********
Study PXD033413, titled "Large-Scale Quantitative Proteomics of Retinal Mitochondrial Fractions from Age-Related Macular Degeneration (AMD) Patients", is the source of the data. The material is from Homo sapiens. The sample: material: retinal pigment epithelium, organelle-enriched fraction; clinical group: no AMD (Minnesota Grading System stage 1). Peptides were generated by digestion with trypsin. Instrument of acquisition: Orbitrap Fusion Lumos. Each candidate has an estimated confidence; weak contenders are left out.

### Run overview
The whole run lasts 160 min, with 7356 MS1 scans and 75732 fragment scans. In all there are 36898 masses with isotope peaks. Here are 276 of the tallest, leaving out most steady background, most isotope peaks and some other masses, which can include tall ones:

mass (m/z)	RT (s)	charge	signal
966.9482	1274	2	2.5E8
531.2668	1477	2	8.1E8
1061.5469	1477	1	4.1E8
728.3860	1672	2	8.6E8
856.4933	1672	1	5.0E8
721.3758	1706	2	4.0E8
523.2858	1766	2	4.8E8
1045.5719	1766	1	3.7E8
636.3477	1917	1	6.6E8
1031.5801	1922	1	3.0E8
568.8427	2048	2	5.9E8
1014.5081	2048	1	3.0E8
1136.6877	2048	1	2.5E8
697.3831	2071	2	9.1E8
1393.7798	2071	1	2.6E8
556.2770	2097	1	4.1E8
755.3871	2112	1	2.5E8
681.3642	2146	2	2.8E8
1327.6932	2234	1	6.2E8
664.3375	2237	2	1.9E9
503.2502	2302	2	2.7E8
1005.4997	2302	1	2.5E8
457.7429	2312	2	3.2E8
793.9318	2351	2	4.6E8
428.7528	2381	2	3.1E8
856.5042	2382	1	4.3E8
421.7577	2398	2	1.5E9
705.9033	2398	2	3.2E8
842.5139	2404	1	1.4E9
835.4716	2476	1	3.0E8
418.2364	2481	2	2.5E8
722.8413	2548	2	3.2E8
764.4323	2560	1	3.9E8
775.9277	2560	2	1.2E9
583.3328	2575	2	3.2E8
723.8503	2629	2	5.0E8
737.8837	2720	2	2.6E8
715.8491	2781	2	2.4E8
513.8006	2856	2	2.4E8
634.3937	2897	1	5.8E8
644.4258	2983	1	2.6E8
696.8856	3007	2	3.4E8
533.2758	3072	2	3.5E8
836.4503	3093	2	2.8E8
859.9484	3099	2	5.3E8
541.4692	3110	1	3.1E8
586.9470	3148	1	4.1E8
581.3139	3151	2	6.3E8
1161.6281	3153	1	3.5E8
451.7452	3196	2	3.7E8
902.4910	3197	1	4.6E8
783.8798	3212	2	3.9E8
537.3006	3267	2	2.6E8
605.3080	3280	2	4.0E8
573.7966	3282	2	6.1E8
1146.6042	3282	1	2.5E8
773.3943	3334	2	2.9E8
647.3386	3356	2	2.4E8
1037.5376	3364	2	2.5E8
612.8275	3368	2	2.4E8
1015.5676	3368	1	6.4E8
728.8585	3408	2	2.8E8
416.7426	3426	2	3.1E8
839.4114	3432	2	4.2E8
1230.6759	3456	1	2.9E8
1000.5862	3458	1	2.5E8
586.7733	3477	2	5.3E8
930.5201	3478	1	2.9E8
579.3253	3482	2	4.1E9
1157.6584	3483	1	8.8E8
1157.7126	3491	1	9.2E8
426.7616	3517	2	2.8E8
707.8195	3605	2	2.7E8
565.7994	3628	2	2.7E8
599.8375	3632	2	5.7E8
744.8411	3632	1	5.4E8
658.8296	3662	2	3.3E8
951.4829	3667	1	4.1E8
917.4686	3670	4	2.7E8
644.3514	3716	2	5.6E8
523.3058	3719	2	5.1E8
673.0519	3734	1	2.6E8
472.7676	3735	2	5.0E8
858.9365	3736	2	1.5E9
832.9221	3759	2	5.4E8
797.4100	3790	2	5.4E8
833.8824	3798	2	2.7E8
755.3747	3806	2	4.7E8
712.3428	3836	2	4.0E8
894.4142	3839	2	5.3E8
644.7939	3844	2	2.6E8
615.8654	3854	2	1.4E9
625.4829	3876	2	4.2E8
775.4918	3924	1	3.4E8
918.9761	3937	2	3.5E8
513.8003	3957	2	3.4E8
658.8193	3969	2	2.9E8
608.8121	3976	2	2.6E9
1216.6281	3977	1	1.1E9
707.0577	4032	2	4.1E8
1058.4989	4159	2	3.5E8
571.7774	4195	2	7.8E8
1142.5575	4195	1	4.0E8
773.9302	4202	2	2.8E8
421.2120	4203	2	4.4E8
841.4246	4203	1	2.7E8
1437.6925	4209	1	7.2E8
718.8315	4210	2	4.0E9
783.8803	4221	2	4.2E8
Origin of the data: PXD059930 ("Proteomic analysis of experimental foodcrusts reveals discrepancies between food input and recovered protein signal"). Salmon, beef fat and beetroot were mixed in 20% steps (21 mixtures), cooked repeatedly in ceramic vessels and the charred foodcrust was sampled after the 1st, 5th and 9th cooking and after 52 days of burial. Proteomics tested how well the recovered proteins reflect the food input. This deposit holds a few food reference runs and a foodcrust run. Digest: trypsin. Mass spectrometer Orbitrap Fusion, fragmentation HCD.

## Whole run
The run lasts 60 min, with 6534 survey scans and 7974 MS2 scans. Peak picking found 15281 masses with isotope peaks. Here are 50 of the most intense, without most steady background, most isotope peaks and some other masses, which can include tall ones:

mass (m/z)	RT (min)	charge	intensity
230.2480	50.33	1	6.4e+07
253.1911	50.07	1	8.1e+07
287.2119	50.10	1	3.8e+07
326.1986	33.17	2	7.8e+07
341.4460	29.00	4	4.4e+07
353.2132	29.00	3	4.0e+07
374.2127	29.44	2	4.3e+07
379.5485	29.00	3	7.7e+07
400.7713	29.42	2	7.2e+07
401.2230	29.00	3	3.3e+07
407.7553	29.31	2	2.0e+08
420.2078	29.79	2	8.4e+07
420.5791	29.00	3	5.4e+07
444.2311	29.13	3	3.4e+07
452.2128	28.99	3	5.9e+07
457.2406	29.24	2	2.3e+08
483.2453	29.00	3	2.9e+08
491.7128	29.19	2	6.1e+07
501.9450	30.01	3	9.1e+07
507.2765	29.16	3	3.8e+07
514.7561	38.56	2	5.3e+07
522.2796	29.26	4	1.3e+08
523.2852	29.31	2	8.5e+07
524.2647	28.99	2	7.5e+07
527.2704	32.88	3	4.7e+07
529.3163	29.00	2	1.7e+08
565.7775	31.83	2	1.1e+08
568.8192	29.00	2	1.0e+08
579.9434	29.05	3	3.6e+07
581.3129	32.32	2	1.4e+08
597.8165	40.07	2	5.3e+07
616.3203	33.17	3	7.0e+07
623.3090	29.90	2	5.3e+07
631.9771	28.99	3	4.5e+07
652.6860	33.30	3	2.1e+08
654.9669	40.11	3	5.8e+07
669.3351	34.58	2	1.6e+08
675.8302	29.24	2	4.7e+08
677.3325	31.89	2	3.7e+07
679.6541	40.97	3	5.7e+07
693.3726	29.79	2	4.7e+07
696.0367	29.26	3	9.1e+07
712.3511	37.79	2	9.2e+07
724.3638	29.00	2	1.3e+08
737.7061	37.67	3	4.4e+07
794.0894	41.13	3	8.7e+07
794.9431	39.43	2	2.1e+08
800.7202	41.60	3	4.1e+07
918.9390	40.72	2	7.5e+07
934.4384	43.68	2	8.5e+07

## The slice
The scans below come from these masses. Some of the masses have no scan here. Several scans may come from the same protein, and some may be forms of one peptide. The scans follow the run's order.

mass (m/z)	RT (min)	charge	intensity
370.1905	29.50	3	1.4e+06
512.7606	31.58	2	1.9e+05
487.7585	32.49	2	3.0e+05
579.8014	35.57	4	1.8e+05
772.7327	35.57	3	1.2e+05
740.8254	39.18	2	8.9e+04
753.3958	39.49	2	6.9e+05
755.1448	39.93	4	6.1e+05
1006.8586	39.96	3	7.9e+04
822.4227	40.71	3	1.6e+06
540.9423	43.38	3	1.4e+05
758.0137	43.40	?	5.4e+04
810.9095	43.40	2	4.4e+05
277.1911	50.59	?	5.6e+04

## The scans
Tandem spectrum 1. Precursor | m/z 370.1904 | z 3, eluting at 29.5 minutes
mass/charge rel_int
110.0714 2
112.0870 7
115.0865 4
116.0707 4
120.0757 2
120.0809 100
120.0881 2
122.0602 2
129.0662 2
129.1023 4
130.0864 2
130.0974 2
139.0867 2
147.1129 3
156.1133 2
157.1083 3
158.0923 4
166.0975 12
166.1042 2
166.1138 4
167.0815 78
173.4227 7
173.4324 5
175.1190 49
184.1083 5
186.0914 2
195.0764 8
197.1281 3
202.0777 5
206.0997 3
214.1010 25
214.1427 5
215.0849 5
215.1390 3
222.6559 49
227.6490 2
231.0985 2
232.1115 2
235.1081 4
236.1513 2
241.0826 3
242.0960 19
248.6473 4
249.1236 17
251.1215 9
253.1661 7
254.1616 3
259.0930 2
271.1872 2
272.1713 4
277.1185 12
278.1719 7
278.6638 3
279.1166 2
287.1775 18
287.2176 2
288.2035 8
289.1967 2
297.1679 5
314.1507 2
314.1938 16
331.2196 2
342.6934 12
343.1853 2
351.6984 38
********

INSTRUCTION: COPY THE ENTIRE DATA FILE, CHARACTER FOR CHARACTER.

Study PXD033413, titled "Large-Scale Quantitative Proteomics of Retinal Mitochondrial Fractions from Age-Related Macular Degeneration (AMD) Patients", is the source of the data. The material is from Homo sapiens. The sample: material: retinal pigment epithelium, organelle-enriched fraction; clinical group: no AMD (Minnesota Grading System stage 1). Peptides were generated by digestion with trypsin. Instrument of acquisition: Orbitrap Fusion Lumos. Each candidate has an estimated confidence; weak contenders are left out.

### Run overview
The whole run lasts 160 min, with 7356 MS1 scans and 75732 fragment scans. In all there are 36898 masses with isotope peaks. Here are 276 of the tallest, leaving out most steady background, most isotope peaks and some other masses, which can include tall ones:

mass (m/z)	RT (s)	charge	signal
966.9482	1274	2	2.5E8
531.2668	1477	2	8.1E8
1061.5469	1477	1	4.1E8
728.3860	1672	2	8.6E8
856.4933	1672	1	5.0E8
721.3758	1706	2	4.0E8
523.2858	1766	2	4.8E8
1045.5719	1766	1	3.7E8
636.3477	1917	1	6.6E8
1031.5801	1922	1	3.0E8
568.8427	2048	2	5.9E8
1014.5081	2048	1	3.0E8
1136.6877	2048	1	2.5E8
697.3831	2071	2	9.1E8
1393.7798	2071	1	2.6E8
556.2770	2097	1	4.1E8
755.3871	2112	1	2.5E8
681.3642	2146	2	2.8E8
1327.6932	2234	1	6.2E8
664.3375	2237	2	1.9E9
503.2502	2302	2	2.7E8
1005.4997	2302	1	2.5E8
457.7429	2312	2	3.2E8
793.9318	2351	2	4.6E8
428.7528	2381	2	3.1E8
856.5042	2382	1	4.3E8
421.7577	2398	2	1.5E9
705.9033	2398	2	3.2E8
842.5139	2404	1	1.4E9
835.4716	2476	1	3.0E8
418.2364	2481	2	2.5E8
722.8413	2548	2	3.2E8
764.4323	2560	1	3.9E8
775.9277	2560	2	1.2E9
583.3328	2575	2	3.2E8
723.8503	2629	2	5.0E8
737.8837	2720	2	2.6E8
715.8491	2781	2	2.4E8
513.8006	2856	2	2.4E8
634.3937	2897	1	5.8E8
644.4258	2983	1	2.6E8
696.8856	3007	2	3.4E8
533.2758	3072	2	3.5E8
836.4503	3093	2	2.8E8
859.9484	3099	2	5.3E8
541.4692	3110	1	3.1E8
586.9470	3148	1	4.1E8
581.3139	3151	2	6.3E8
1161.6281	3153	1	3.5E8
451.7452	3196	2	3.7E8
902.4910	3197	1	4.6E8
783.8798	3212	2	3.9E8
537.3006	3267	2	2.6E8
605.3080	3280	2	4.0E8
573.7966	3282	2	6.1E8
1146.6042	3282	1	2.5E8
773.3943	3334	2	2.9E8
647.3386	3356	2	2.4E8
1037.5376	3364	2	2.5E8
612.8275	3368	2	2.4E8
1015.5676	3368	1	6.4E8
728.8585	3408	2	2.8E8
416.7426	3426	2	3.1E8
839.4114	3432	2	4.2E8
1230.6759	3456	1	2.9E8
1000.5862	3458	1	2.5E8
586.7733	3477	2	5.3E8
930.5201	3478	1	2.9E8
579.3253	3482	2	4.1E9
1157.6584	3483	1	8.8E8
1157.7126	3491	1	9.2E8
426.7616	3517	2	2.8E8
707.8195	3605	2	2.7E8
565.7994	3628	2	2.7E8
599.8375	3632	2	5.7E8
744.8411	3632	1	5.4E8
658.8296	3662	2	3.3E8
951.4829	3667	1	4.1E8
917.4686	3670	4	2.7E8
644.3514	3716	2	5.6E8
523.3058	3719	2	5.1E8
673.0519	3734	1	2.6E8
472.7676	3735	2	5.0E8
858.9365	3736	2	1.5E9
832.9221	3759	2	5.4E8
797.4100	3790	2	5.4E8
833.8824	3798	2	2.7E8
755.3747	3806	2	4.7E8
712.3428	3836	2	4.0E8
894.4142	3839	2	5.3E8
644.7939	3844	2	2.6E8
615.8654	3854	2	1.4E9
625.4829	3876	2	4.2E8
775.4918	3924	1	3.4E8
918.9761	3937	2	3.5E8
513.8003	3957	2	3.4E8
658.8193	3969	2	2.9E8
608.8121	3976	2	2.6E9
1216.6281	3977	1	1.1E9
707.0577	4032	2	4.1E8
1058.4989	4159	2	3.5E8
571.7774	4195	2	7.8E8
1142.5575	4195	1	4.0E8
773.9302	4202	2	2.8E8
421.2120	4203	2	4.4E8
841.4246	4203	1	2.7E8
1437.6925	4209	1	7.2E8
718.8315	4210	2	4.0E9
783.8803	4221	2	4.2E8
Origin of the data: PXD059930 ("Proteomic analysis of experimental foodcrusts reveals discrepancies between food input and recovered protein signal"). Salmon, beef fat and beetroot were mixed in 20% steps (21 mixtures), cooked repeatedly in ceramic vessels and the charred foodcrust was sampled after the 1st, 5th and 9th cooking and after 52 days of burial. Proteomics tested how well the recovered proteins reflect the food input. This deposit holds a few food reference runs and a foodcrust run. Digest: trypsin. Mass spectrometer Orbitrap Fusion, fragmentation HCD.

## Whole run
The run lasts 60 min, with 6534 survey scans and 7974 MS2 scans. Peak picking found 15281 masses with isotope peaks. Here are 50 of the most intense, without most steady background, most isotope peaks and some other masses, which can include tall ones:

mass (m/z)	RT (min)	charge	intensity
230.2480	50.33	1	6.4e+07
253.1911	50.07	1	8.1e+07
287.2119	50.10	1	3.8e+07
326.1986	33.17	2	7.8e+07
341.4460	29.00	4	4.4e+07
353.2132	29.00	3	4.0e+07
374.2127	29.44	2	4.3e+07
379.5485	29.00	3	7.7e+07
400.7713	29.42	2	7.2e+07
401.2230	29.00	3	3.3e+07
407.7553	29.31	2	2.0e+08
420.2078	29.79	2	8.4e+07
420.5791	29.00	3	5.4e+07
444.2311	29.13	3	3.4e+07
452.2128	28.99	3	5.9e+07
457.2406	29.24	2	2.3e+08
483.2453	29.00	3	2.9e+08
491.7128	29.19	2	6.1e+07
501.9450	30.01	3	9.1e+07
507.2765	29.16	3	3.8e+07
514.7561	38.56	2	5.3e+07
522.2796	29.26	4	1.3e+08
523.2852	29.31	2	8.5e+07
524.2647	28.99	2	7.5e+07
527.2704	32.88	3	4.7e+07
529.3163	29.00	2	1.7e+08
565.7775	31.83	2	1.1e+08
568.8192	29.00	2	1.0e+08
579.9434	29.05	3	3.6e+07
581.3129	32.32	2	1.4e+08
597.8165	40.07	2	5.3e+07
616.3203	33.17	3	7.0e+07
623.3090	29.90	2	5.3e+07
631.9771	28.99	3	4.5e+07
652.6860	33.30	3	2.1e+08
654.9669	40.11	3	5.8e+07
669.3351	34.58	2	1.6e+08
675.8302	29.24	2	4.7e+08
677.3325	31.89	2	3.7e+07
679.6541	40.97	3	5.7e+07
693.3726	29.79	2	4.7e+07
696.0367	29.26	3	9.1e+07
712.3511	37.79	2	9.2e+07
724.3638	29.00	2	1.3e+08
737.7061	37.67	3	4.4e+07
794.0894	41.13	3	8.7e+07
794.9431	39.43	2	2.1e+08
800.7202	41.60	3	4.1e+07
918.9390	40.72	2	7.5e+07
934.4384	43.68	2	8.5e+07

## The slice
The scans below come from these masses. Some of the masses have no scan here. Several scans may come from the same protein, and some may be forms of one peptide. The scans follow the run's order.

mass (m/z)	RT (min)	charge	intensity
370.1905	29.50	3	1.4e+06
512.7606	31.58	2	1.9e+05
487.7585	32.49	2	3.0e+05
579.8014	35.57	4	1.8e+05
772.7327	35.57	3	1.2e+05
740.8254	39.18	2	8.9e+04
753.3958	39.49	2	6.9e+05
755.1448	39.93	4	6.1e+05
1006.8586	39.96	3	7.9e+04
822.4227	40.71	3	1.6e+06
540.9423	43.38	3	1.4e+05
758.0137	43.40	?	5.4e+04
810.9095	43.40	2	4.4e+05
277.1911	50.59	?	5.6e+04

## The scans
Tandem spectrum 1. Precursor | m/z 370.1904 | z 3, eluting at 29.5 minutes
mass/charge rel_int
110.0714 2
112.0870 7
115.0865 4
116.0707 4
120.0757 2
120.0809 100
120.0881 2
122.0602 2
129.0662 2
129.1023 4
130.0864 2
130.0974 2
139.0867 2
147.1129 3
156.1133 2
157.1083 3
158.0923 4
166.0975 12
166.1042 2
166.1138 4
167.0815 78
173.4227 7
173.4324 5
175.1190 49
184.1083 5
186.0914 2
195.0764 8
197.1281 3
202.0777 5
206.0997 3
214.1010 25
214.1427 5
215.0849 5
215.1390 3
222.6559 49
227.6490 2
231.0985 2
232.1115 2
235.1081 4
236.1513 2
241.0826 3
242.0960 19
248.6473 4
249.1236 17
251.1215 9
253.1661 7
254.1616 3
259.0930 2
271.1872 2
272.1713 4
277.1185 12
278.1719 7
278.6638 3
279.1166 2
287.1775 18
287.2176 2
288.2035 8
289.1967 2
297.1679 5
314.1507 2
314.1938 16
331.2196 2
342.6934 12
343.1853 2
351.6984 38